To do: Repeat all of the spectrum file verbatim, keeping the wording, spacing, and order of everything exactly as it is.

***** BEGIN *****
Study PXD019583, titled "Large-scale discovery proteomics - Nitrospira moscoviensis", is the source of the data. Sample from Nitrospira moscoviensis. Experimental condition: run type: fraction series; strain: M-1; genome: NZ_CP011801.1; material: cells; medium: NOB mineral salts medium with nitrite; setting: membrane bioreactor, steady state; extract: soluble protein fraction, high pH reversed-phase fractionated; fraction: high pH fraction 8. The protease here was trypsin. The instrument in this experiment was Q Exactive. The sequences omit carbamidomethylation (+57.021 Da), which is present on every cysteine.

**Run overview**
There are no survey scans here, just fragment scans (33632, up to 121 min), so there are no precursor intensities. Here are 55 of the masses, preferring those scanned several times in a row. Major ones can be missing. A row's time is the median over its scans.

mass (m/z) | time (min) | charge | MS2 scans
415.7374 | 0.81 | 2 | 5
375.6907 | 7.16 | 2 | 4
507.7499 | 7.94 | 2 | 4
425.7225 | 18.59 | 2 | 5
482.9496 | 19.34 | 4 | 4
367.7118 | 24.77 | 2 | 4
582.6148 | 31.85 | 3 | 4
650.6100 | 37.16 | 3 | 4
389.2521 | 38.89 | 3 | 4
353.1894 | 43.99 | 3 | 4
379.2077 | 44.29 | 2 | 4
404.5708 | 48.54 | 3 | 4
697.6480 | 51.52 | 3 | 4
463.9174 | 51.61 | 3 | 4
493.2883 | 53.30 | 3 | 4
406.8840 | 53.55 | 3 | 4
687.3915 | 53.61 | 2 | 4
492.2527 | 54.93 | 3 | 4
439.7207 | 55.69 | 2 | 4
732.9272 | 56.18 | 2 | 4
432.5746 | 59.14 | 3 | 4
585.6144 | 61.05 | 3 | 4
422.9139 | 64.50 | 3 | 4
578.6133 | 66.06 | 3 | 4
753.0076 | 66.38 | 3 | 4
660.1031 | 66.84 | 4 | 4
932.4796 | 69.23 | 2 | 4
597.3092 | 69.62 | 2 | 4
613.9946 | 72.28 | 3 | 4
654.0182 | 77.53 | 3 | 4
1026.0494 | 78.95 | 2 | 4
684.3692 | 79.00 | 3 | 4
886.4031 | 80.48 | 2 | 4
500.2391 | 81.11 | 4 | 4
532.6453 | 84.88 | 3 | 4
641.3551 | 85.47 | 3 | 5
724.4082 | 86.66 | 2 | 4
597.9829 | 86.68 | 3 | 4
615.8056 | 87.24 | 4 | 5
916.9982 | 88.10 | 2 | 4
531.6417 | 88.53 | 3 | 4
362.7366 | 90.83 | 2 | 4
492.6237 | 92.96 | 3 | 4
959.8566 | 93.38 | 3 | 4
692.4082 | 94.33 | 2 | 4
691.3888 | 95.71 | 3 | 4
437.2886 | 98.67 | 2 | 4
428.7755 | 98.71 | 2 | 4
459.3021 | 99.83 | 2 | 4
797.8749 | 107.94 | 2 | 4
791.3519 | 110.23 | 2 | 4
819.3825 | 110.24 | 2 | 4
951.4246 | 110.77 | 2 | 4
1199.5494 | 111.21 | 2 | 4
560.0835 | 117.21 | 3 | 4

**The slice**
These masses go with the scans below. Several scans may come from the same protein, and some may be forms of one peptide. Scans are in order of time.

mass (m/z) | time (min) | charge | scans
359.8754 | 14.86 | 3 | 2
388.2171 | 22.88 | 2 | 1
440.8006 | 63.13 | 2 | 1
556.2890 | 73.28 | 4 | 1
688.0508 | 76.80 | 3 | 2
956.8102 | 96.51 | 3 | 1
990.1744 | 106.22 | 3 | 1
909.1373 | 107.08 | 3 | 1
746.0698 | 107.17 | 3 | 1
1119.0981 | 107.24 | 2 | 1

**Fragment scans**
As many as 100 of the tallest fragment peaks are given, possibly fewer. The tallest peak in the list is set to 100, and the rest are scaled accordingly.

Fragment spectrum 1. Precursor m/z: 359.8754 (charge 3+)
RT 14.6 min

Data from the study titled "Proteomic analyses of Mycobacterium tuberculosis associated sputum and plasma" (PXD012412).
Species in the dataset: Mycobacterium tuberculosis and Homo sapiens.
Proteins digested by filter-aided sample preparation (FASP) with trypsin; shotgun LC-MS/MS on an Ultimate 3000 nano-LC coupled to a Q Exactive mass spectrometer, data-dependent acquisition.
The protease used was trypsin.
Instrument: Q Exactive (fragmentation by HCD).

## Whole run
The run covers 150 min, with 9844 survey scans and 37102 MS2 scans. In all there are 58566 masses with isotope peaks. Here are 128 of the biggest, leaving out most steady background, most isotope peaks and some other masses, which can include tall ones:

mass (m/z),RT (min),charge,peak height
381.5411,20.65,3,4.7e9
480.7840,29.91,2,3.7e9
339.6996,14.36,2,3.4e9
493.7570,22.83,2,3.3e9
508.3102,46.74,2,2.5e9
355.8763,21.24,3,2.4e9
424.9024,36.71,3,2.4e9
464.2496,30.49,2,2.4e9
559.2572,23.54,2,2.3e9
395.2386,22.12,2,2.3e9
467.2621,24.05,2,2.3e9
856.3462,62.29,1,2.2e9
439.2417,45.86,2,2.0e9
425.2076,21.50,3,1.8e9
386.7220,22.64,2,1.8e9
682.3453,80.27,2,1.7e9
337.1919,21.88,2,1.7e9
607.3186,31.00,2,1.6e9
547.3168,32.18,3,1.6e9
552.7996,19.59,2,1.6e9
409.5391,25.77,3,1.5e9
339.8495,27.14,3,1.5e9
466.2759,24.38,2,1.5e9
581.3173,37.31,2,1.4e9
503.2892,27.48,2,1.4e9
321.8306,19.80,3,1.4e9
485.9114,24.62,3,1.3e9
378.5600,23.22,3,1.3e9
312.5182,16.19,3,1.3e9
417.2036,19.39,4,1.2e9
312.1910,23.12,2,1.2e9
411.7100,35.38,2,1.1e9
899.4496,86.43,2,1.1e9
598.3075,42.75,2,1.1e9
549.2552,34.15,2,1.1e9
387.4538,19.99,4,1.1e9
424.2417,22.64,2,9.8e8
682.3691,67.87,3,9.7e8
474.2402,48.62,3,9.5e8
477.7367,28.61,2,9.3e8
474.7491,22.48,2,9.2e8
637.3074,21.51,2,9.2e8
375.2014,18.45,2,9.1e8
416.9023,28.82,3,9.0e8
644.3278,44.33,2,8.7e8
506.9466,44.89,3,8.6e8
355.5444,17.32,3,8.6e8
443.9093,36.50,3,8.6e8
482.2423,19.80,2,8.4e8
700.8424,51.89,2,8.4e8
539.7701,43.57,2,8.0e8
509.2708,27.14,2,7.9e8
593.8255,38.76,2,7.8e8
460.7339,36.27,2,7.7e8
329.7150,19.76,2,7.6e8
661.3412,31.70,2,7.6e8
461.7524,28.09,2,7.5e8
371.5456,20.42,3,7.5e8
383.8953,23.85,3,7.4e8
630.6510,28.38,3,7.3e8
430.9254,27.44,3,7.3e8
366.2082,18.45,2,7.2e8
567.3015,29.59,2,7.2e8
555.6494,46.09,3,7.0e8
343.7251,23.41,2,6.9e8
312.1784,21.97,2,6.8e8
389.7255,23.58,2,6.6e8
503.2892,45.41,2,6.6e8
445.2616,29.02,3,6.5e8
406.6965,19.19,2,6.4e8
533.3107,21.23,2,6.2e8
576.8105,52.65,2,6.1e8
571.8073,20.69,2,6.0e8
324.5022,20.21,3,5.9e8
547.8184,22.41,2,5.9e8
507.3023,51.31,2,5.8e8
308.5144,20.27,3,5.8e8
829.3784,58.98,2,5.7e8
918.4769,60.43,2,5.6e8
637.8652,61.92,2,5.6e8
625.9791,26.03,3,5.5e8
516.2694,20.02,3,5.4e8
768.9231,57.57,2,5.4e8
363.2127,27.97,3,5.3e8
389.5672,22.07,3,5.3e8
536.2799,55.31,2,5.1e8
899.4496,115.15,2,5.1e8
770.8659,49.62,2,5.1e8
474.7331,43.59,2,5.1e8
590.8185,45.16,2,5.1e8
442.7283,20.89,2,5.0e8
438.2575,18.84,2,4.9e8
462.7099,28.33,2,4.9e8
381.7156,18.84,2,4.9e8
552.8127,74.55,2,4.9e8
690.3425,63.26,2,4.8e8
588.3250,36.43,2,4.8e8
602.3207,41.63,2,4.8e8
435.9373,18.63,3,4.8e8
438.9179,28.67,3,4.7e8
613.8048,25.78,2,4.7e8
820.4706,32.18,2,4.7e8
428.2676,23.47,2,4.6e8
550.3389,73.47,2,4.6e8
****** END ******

Study PXD019583, titled "Large-scale discovery proteomics - Nitrospira moscoviensis", is the source of the data. Sample from Nitrospira moscoviensis. Experimental condition: run type: fraction series; strain: M-1; genome: NZ_CP011801.1; material: cells; medium: NOB mineral salts medium with nitrite; setting: membrane bioreactor, steady state; extract: soluble protein fraction, high pH reversed-phase fractionated; fraction: high pH fraction 8. The protease here was trypsin. The instrument in this experiment was Q Exactive. The sequences omit carbamidomethylation (+57.021 Da), which is present on every cysteine.

**Run overview**
There are no survey scans here, just fragment scans (33632, up to 121 min), so there are no precursor intensities. Here are 55 of the masses, preferring those scanned several times in a row. Major ones can be missing. A row's time is the median over its scans.

mass (m/z) | time (min) | charge | MS2 scans
415.7374 | 0.81 | 2 | 5
375.6907 | 7.16 | 2 | 4
507.7499 | 7.94 | 2 | 4
425.7225 | 18.59 | 2 | 5
482.9496 | 19.34 | 4 | 4
367.7118 | 24.77 | 2 | 4
582.6148 | 31.85 | 3 | 4
650.6100 | 37.16 | 3 | 4
389.2521 | 38.89 | 3 | 4
353.1894 | 43.99 | 3 | 4
379.2077 | 44.29 | 2 | 4
404.5708 | 48.54 | 3 | 4
697.6480 | 51.52 | 3 | 4
463.9174 | 51.61 | 3 | 4
493.2883 | 53.30 | 3 | 4
406.8840 | 53.55 | 3 | 4
687.3915 | 53.61 | 2 | 4
492.2527 | 54.93 | 3 | 4
439.7207 | 55.69 | 2 | 4
732.9272 | 56.18 | 2 | 4
432.5746 | 59.14 | 3 | 4
585.6144 | 61.05 | 3 | 4
422.9139 | 64.50 | 3 | 4
578.6133 | 66.06 | 3 | 4
753.0076 | 66.38 | 3 | 4
660.1031 | 66.84 | 4 | 4
932.4796 | 69.23 | 2 | 4
597.3092 | 69.62 | 2 | 4
613.9946 | 72.28 | 3 | 4
654.0182 | 77.53 | 3 | 4
1026.0494 | 78.95 | 2 | 4
684.3692 | 79.00 | 3 | 4
886.4031 | 80.48 | 2 | 4
500.2391 | 81.11 | 4 | 4
532.6453 | 84.88 | 3 | 4
641.3551 | 85.47 | 3 | 5
724.4082 | 86.66 | 2 | 4
597.9829 | 86.68 | 3 | 4
615.8056 | 87.24 | 4 | 5
916.9982 | 88.10 | 2 | 4
531.6417 | 88.53 | 3 | 4
362.7366 | 90.83 | 2 | 4
492.6237 | 92.96 | 3 | 4
959.8566 | 93.38 | 3 | 4
692.4082 | 94.33 | 2 | 4
691.3888 | 95.71 | 3 | 4
437.2886 | 98.67 | 2 | 4
428.7755 | 98.71 | 2 | 4
459.3021 | 99.83 | 2 | 4
797.8749 | 107.94 | 2 | 4
791.3519 | 110.23 | 2 | 4
819.3825 | 110.24 | 2 | 4
951.4246 | 110.77 | 2 | 4
1199.5494 | 111.21 | 2 | 4
560.0835 | 117.21 | 3 | 4

**The slice**
These masses go with the scans below. Several scans may come from the same protein, and some may be forms of one peptide. Scans are in order of time.

mass (m/z) | time (min) | charge | scans
359.8754 | 14.86 | 3 | 2
388.2171 | 22.88 | 2 | 1
440.8006 | 63.13 | 2 | 1
556.2890 | 73.28 | 4 | 1
688.0508 | 76.80 | 3 | 2
956.8102 | 96.51 | 3 | 1
990.1744 | 106.22 | 3 | 1
909.1373 | 107.08 | 3 | 1
746.0698 | 107.17 | 3 | 1
1119.0981 | 107.24 | 2 | 1

**Fragment scans**
As many as 100 of the tallest fragment peaks are given, possibly fewer. The tallest peak in the list is set to 100, and the rest are scaled accordingly.

Fragment spectrum 1. Precursor m/z: 359.8754 (charge 3+)
RT 14.6 min

Data from the study titled "Proteomic analyses of Mycobacterium tuberculosis associated sputum and plasma" (PXD012412).
Species in the dataset: Mycobacterium tuberculosis and Homo sapiens.
Proteins digested by filter-aided sample preparation (FASP) with trypsin; shotgun LC-MS/MS on an Ultimate 3000 nano-LC coupled to a Q Exactive mass spectrometer, data-dependent acquisition.
The protease used was trypsin.
Instrument: Q Exactive (fragmentation by HCD).

## Whole run
The run covers 150 min, with 9844 survey scans and 37102 MS2 scans. In all there are 58566 masses with isotope peaks. Here are 128 of the biggest, leaving out most steady background, most isotope peaks and some other masses, which can include tall ones:

mass (m/z),RT (min),charge,peak height
381.5411,20.65,3,4.7e9
480.7840,29.91,2,3.7e9
339.6996,14.36,2,3.4e9
493.7570,22.83,2,3.3e9
508.3102,46.74,2,2.5e9
355.8763,21.24,3,2.4e9
424.9024,36.71,3,2.4e9
464.2496,30.49,2,2.4e9
559.2572,23.54,2,2.3e9
395.2386,22.12,2,2.3e9
467.2621,24.05,2,2.3e9
856.3462,62.29,1,2.2e9
439.2417,45.86,2,2.0e9
425.2076,21.50,3,1.8e9
386.7220,22.64,2,1.8e9
682.3453,80.27,2,1.7e9
337.1919,21.88,2,1.7e9
607.3186,31.00,2,1.6e9
547.3168,32.18,3,1.6e9
552.7996,19.59,2,1.6e9
409.5391,25.77,3,1.5e9
339.8495,27.14,3,1.5e9
466.2759,24.38,2,1.5e9
581.3173,37.31,2,1.4e9
503.2892,27.48,2,1.4e9
321.8306,19.80,3,1.4e9
485.9114,24.62,3,1.3e9
378.5600,23.22,3,1.3e9
312.5182,16.19,3,1.3e9
417.2036,19.39,4,1.2e9
312.1910,23.12,2,1.2e9
411.7100,35.38,2,1.1e9
899.4496,86.43,2,1.1e9
598.3075,42.75,2,1.1e9
549.2552,34.15,2,1.1e9
387.4538,19.99,4,1.1e9
424.2417,22.64,2,9.8e8
682.3691,67.87,3,9.7e8
474.2402,48.62,3,9.5e8
477.7367,28.61,2,9.3e8
474.7491,22.48,2,9.2e8
637.3074,21.51,2,9.2e8
375.2014,18.45,2,9.1e8
416.9023,28.82,3,9.0e8
644.3278,44.33,2,8.7e8
506.9466,44.89,3,8.6e8
355.5444,17.32,3,8.6e8
443.9093,36.50,3,8.6e8
482.2423,19.80,2,8.4e8
700.8424,51.89,2,8.4e8
539.7701,43.57,2,8.0e8
509.2708,27.14,2,7.9e8
593.8255,38.76,2,7.8e8
460.7339,36.27,2,7.7e8
329.7150,19.76,2,7.6e8
661.3412,31.70,2,7.6e8
461.7524,28.09,2,7.5e8
371.5456,20.42,3,7.5e8
383.8953,23.85,3,7.4e8
630.6510,28.38,3,7.3e8
430.9254,27.44,3,7.3e8
366.2082,18.45,2,7.2e8
567.3015,29.59,2,7.2e8
555.6494,46.09,3,7.0e8
343.7251,23.41,2,6.9e8
312.1784,21.97,2,6.8e8
389.7255,23.58,2,6.6e8
503.2892,45.41,2,6.6e8
445.2616,29.02,3,6.5e8
406.6965,19.19,2,6.4e8
533.3107,21.23,2,6.2e8
576.8105,52.65,2,6.1e8
571.8073,20.69,2,6.0e8
324.5022,20.21,3,5.9e8
547.8184,22.41,2,5.9e8
507.3023,51.31,2,5.8e8
308.5144,20.27,3,5.8e8
829.3784,58.98,2,5.7e8
918.4769,60.43,2,5.6e8
637.8652,61.92,2,5.6e8
625.9791,26.03,3,5.5e8
516.2694,20.02,3,5.4e8
768.9231,57.57,2,5.4e8
363.2127,27.97,3,5.3e8
389.5672,22.07,3,5.3e8
536.2799,55.31,2,5.1e8
899.4496,115.15,2,5.1e8
770.8659,49.62,2,5.1e8
474.7331,43.59,2,5.1e8
590.8185,45.16,2,5.1e8
442.7283,20.89,2,5.0e8
438.2575,18.84,2,4.9e8
462.7099,28.33,2,4.9e8
381.7156,18.84,2,4.9e8
552.8127,74.55,2,4.9e8
690.3425,63.26,2,4.8e8
588.3250,36.43,2,4.8e8
602.3207,41.63,2,4.8e8
435.9373,18.63,3,4.8e8
438.9179,28.67,3,4.7e8
613.8048,25.78,2,4.7e8
820.4706,32.18,2,4.7e8
428.2676,23.47,2,4.6e8
550.3389,73.47,2,4.6e8